Analysis of Variance with SPSS – Problem 10.2: Post Hoc Multiple Comparison Tests

Now we will introduce the concept of post hoc multiple comparisons, sometimes called follow­up tests. When you compare three or more group means, you know that there will be a statistically significant difference somewhere if the ANOVA F (sometimes called the overall F or omnibus F) is significant.

However, we would usually like to know which specific means are different from which other ones. In order to know this, you can use one of several post hoc tests that are built into the one­way ANOVA program. The LSD post hoc test is quite liberal and the Scheffe test is quite conservative so many statisticians recommend a more middle of the road test, such as the Tukey HSD (honestly significant differences) test, if the Levene’s test was not significant, or the Games-Howell test, if the Levene’s test was significant. Ordinarily, you do post hoc tests only if the overall F is significant. For this reason, we have separated Problems 10.1 and 10.2, which could have been done in one step. Fig. 10.3 shows the steps one should use in deciding whether to use post hoc multiple comparison tests.

Fig. 10.3. Schematic representation of when to use post hoc multiple comparisons with a one-way ANOVA.

  • If the overall F is significant, which pairs of means are significantly different?

After you have examined Output 10.1 to see if the overall F (ANOVA) for each variable was significant, you will do appropriate post hoc multiple comparisons for the statistically significant variables. We will use the Tukey HSD if variances can be assumed to be equal (i.e., the Levene’s test is not significant) and the Games-Howell if the assumption of equal variances cannot be justified (i.e., the Levene’s test is significant).

First we will do the Tukey HSD for grades in h.s. Open the One-Way ANOVA dialog box again by doing the following:

  • Select Analyze  Compare Means  One-Way ANOVA… to see Fig. 10.1 again.
  • Move visualization test out of the Dependent List: by highlighting it and clicking on the arrow pointing left because the overall F for visualization test was not significant. (See interpretation of Output 10.1.)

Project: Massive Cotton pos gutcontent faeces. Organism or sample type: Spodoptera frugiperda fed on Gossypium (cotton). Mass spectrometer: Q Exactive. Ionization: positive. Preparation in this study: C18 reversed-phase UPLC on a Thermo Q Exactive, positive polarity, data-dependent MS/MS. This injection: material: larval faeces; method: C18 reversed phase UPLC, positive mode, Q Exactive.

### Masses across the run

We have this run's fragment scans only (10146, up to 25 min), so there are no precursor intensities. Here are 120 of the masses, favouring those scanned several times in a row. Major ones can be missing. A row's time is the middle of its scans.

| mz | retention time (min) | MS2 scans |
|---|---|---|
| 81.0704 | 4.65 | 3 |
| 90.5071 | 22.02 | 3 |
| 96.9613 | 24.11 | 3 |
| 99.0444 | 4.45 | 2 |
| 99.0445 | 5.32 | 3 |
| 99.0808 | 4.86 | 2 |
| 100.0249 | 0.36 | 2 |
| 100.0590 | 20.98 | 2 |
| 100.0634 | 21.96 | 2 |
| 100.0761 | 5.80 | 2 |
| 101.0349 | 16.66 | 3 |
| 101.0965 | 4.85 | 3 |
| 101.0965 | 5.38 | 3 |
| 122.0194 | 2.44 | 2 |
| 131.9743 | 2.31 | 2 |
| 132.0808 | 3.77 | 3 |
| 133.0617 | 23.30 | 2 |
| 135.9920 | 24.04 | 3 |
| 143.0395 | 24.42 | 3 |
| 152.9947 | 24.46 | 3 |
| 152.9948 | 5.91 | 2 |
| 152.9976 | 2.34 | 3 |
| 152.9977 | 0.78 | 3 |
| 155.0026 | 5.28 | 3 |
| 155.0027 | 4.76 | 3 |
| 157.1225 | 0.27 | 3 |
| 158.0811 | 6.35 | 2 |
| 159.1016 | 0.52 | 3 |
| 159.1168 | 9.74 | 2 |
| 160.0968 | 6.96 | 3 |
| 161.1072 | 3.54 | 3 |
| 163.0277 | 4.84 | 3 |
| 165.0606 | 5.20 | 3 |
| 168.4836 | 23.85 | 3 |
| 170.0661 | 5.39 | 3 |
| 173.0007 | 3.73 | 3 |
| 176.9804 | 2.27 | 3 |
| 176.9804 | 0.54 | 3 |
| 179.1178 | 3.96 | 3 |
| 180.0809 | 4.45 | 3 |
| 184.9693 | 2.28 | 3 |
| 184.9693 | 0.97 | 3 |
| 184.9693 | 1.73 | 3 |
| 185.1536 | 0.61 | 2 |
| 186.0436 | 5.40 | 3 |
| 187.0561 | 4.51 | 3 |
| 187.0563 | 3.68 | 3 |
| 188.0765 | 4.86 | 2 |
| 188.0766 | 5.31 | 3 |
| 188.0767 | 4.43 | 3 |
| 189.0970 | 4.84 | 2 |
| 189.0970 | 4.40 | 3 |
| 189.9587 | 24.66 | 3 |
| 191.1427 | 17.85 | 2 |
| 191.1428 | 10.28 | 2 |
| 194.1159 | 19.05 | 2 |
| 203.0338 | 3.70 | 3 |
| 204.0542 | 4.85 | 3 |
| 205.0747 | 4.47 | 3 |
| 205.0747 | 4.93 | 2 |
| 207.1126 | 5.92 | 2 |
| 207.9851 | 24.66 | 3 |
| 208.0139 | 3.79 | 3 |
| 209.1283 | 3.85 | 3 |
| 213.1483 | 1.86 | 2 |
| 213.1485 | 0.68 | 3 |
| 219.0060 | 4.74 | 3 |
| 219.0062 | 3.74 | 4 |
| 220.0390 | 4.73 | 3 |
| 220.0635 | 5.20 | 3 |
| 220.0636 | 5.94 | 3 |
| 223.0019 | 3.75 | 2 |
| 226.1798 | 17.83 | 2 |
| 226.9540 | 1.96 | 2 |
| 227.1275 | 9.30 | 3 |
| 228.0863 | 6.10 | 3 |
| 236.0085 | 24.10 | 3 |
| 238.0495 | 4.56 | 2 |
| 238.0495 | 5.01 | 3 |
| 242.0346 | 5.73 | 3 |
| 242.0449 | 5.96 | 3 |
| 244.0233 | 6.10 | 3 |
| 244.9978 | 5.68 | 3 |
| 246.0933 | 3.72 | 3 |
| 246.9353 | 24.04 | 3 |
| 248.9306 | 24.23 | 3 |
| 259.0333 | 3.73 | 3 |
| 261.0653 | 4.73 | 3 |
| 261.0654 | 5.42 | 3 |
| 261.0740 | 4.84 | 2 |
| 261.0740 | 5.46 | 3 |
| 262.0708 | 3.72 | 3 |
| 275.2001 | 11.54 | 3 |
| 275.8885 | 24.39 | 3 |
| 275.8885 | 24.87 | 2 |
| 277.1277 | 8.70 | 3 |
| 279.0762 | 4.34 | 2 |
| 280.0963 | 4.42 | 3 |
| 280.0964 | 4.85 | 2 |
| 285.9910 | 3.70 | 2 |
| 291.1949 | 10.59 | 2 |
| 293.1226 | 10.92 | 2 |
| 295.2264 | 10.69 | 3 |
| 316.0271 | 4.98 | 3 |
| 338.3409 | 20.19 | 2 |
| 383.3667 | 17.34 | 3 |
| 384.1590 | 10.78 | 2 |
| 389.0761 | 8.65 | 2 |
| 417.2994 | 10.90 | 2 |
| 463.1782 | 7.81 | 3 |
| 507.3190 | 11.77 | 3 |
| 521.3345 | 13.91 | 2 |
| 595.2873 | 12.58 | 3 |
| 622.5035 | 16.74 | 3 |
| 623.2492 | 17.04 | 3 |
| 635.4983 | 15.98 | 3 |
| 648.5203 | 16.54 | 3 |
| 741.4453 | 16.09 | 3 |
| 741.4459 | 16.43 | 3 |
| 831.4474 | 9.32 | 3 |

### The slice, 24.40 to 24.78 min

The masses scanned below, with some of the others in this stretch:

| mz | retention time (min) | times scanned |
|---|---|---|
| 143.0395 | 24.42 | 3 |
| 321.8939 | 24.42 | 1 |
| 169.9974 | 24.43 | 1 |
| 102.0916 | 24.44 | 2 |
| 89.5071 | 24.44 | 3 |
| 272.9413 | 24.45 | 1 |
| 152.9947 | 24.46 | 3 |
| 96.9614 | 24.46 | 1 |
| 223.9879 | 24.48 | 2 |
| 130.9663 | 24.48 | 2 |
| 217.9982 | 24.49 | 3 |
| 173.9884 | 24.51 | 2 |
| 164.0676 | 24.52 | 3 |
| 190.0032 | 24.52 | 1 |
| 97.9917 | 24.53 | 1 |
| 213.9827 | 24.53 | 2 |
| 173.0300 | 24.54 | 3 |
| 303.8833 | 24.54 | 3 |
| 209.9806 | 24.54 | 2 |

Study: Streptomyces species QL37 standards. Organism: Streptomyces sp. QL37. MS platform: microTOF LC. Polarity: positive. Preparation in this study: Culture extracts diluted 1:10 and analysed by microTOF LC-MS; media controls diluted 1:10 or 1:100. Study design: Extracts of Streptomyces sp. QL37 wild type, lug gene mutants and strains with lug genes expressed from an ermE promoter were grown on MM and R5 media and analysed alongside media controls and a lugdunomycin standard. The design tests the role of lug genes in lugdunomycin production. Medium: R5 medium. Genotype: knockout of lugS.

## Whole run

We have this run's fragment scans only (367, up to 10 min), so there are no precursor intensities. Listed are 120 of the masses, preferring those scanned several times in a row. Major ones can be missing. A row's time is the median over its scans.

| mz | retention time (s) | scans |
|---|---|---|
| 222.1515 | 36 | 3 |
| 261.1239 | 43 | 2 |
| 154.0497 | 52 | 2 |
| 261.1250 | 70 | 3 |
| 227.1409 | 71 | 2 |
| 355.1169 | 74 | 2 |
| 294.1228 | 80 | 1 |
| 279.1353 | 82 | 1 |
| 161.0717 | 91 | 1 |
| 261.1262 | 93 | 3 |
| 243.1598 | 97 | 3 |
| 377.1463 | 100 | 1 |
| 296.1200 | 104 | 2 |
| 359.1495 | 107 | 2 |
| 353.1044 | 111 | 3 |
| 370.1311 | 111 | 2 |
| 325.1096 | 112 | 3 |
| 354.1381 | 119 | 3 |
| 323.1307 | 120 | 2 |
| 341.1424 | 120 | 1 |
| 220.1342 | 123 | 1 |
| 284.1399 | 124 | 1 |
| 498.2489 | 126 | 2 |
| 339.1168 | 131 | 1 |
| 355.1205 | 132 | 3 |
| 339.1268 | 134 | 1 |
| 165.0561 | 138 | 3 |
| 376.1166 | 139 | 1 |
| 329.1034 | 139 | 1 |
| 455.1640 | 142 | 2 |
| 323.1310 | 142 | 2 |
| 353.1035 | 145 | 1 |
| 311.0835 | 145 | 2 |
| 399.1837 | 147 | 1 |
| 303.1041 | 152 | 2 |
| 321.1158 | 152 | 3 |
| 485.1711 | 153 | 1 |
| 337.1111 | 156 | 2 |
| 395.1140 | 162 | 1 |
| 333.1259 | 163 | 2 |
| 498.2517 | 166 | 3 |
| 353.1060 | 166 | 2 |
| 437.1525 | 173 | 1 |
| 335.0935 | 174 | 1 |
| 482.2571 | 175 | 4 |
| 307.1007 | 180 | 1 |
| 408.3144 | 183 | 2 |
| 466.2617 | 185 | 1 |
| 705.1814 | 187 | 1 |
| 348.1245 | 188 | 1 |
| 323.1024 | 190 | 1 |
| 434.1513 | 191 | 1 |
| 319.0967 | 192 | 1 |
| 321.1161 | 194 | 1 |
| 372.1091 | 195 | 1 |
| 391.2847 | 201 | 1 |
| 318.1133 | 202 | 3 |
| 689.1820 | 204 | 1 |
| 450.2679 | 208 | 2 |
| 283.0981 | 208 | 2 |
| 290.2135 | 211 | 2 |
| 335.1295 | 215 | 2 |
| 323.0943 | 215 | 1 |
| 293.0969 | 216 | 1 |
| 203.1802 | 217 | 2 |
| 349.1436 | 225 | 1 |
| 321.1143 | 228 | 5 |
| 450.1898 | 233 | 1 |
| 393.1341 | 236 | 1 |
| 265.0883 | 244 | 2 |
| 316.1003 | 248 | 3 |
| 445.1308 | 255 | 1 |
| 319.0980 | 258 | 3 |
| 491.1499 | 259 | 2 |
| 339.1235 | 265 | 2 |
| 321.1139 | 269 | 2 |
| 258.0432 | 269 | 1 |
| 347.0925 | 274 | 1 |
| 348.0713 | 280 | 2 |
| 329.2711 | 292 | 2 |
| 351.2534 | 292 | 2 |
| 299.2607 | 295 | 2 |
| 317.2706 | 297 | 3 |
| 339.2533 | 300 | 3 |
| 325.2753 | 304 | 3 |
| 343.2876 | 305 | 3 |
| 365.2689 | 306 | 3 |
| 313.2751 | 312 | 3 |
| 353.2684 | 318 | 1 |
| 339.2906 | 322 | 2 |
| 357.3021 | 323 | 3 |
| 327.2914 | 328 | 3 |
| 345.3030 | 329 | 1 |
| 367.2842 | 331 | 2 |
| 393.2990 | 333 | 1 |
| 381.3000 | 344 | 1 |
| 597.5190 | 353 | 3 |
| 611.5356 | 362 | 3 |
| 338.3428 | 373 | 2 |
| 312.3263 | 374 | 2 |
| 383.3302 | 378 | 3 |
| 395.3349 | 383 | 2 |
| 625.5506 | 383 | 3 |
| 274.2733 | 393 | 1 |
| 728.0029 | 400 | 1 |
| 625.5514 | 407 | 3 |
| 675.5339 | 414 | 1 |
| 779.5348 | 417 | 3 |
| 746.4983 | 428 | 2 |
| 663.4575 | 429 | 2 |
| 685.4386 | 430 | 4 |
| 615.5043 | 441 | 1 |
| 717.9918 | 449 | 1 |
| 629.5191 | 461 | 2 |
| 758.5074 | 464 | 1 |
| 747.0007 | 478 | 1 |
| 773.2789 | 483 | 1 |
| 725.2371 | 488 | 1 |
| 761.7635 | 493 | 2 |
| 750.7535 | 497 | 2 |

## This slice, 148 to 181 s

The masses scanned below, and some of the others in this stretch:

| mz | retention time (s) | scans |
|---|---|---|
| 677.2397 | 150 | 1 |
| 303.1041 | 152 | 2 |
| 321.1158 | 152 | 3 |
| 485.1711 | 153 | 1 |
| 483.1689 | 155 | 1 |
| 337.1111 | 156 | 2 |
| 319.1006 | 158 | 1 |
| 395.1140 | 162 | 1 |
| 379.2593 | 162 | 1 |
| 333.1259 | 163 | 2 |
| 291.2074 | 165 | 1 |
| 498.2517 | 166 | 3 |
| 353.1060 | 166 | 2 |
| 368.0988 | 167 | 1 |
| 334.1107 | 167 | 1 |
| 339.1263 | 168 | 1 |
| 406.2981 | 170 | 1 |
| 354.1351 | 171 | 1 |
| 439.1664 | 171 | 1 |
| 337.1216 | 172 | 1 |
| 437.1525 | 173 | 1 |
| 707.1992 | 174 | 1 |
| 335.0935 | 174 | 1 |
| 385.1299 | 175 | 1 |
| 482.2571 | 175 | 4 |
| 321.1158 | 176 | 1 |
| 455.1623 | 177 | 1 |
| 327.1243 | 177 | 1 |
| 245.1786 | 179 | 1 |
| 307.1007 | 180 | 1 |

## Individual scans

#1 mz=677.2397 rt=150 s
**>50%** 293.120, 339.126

• Also move math achievement to the left (out of the Dependent List: box) because the Levene’s test for it was (We will use it later.)
  • Keep grades in the Dependent List: because it had a significant ANOVA, and the Levene’s test was not significant.
  • Insure that father’s educ revised is in the Factor
  • Your window should look like Fig. 10.4.

  • Next, click on .. and remove the check for Descriptive and Homogeneity of variance test (in Fig. 10.2) because we do not need to do them again; they would be the same.
  • Click on Continue.
  • Then, in the main dialogue box (Fig. 10.1), click on Post Hoc. to get Fig. 10.5.
  • Check Tukey because, for grades in h.s., the Levene’s test was not significant so we assume that the variances are approximately equal.

  • Click on Continue and then OK to run this post hoc test.

Compare your output to Output 10.2a

Output 10.2a: Tukey HSD Post Hoc Tests

ONEWAY grades BY faedRevis



After you do the Tukey test, let’s go back and do Games-Howell. Follow these steps:

  • Select Analyze  Compare Means  One-Way ANOVA…
  • Move grades in h.s. out of the Dependent List: by highlighting it and clicking on the arrow pointing left.
  • Move math achievement into the Dependent List:
  • Insure that father’s educ revised is still in the Factor:
  • In the main dialogue box (Fig. 10.1), click on Post Hoc. to get Fig. 10.4.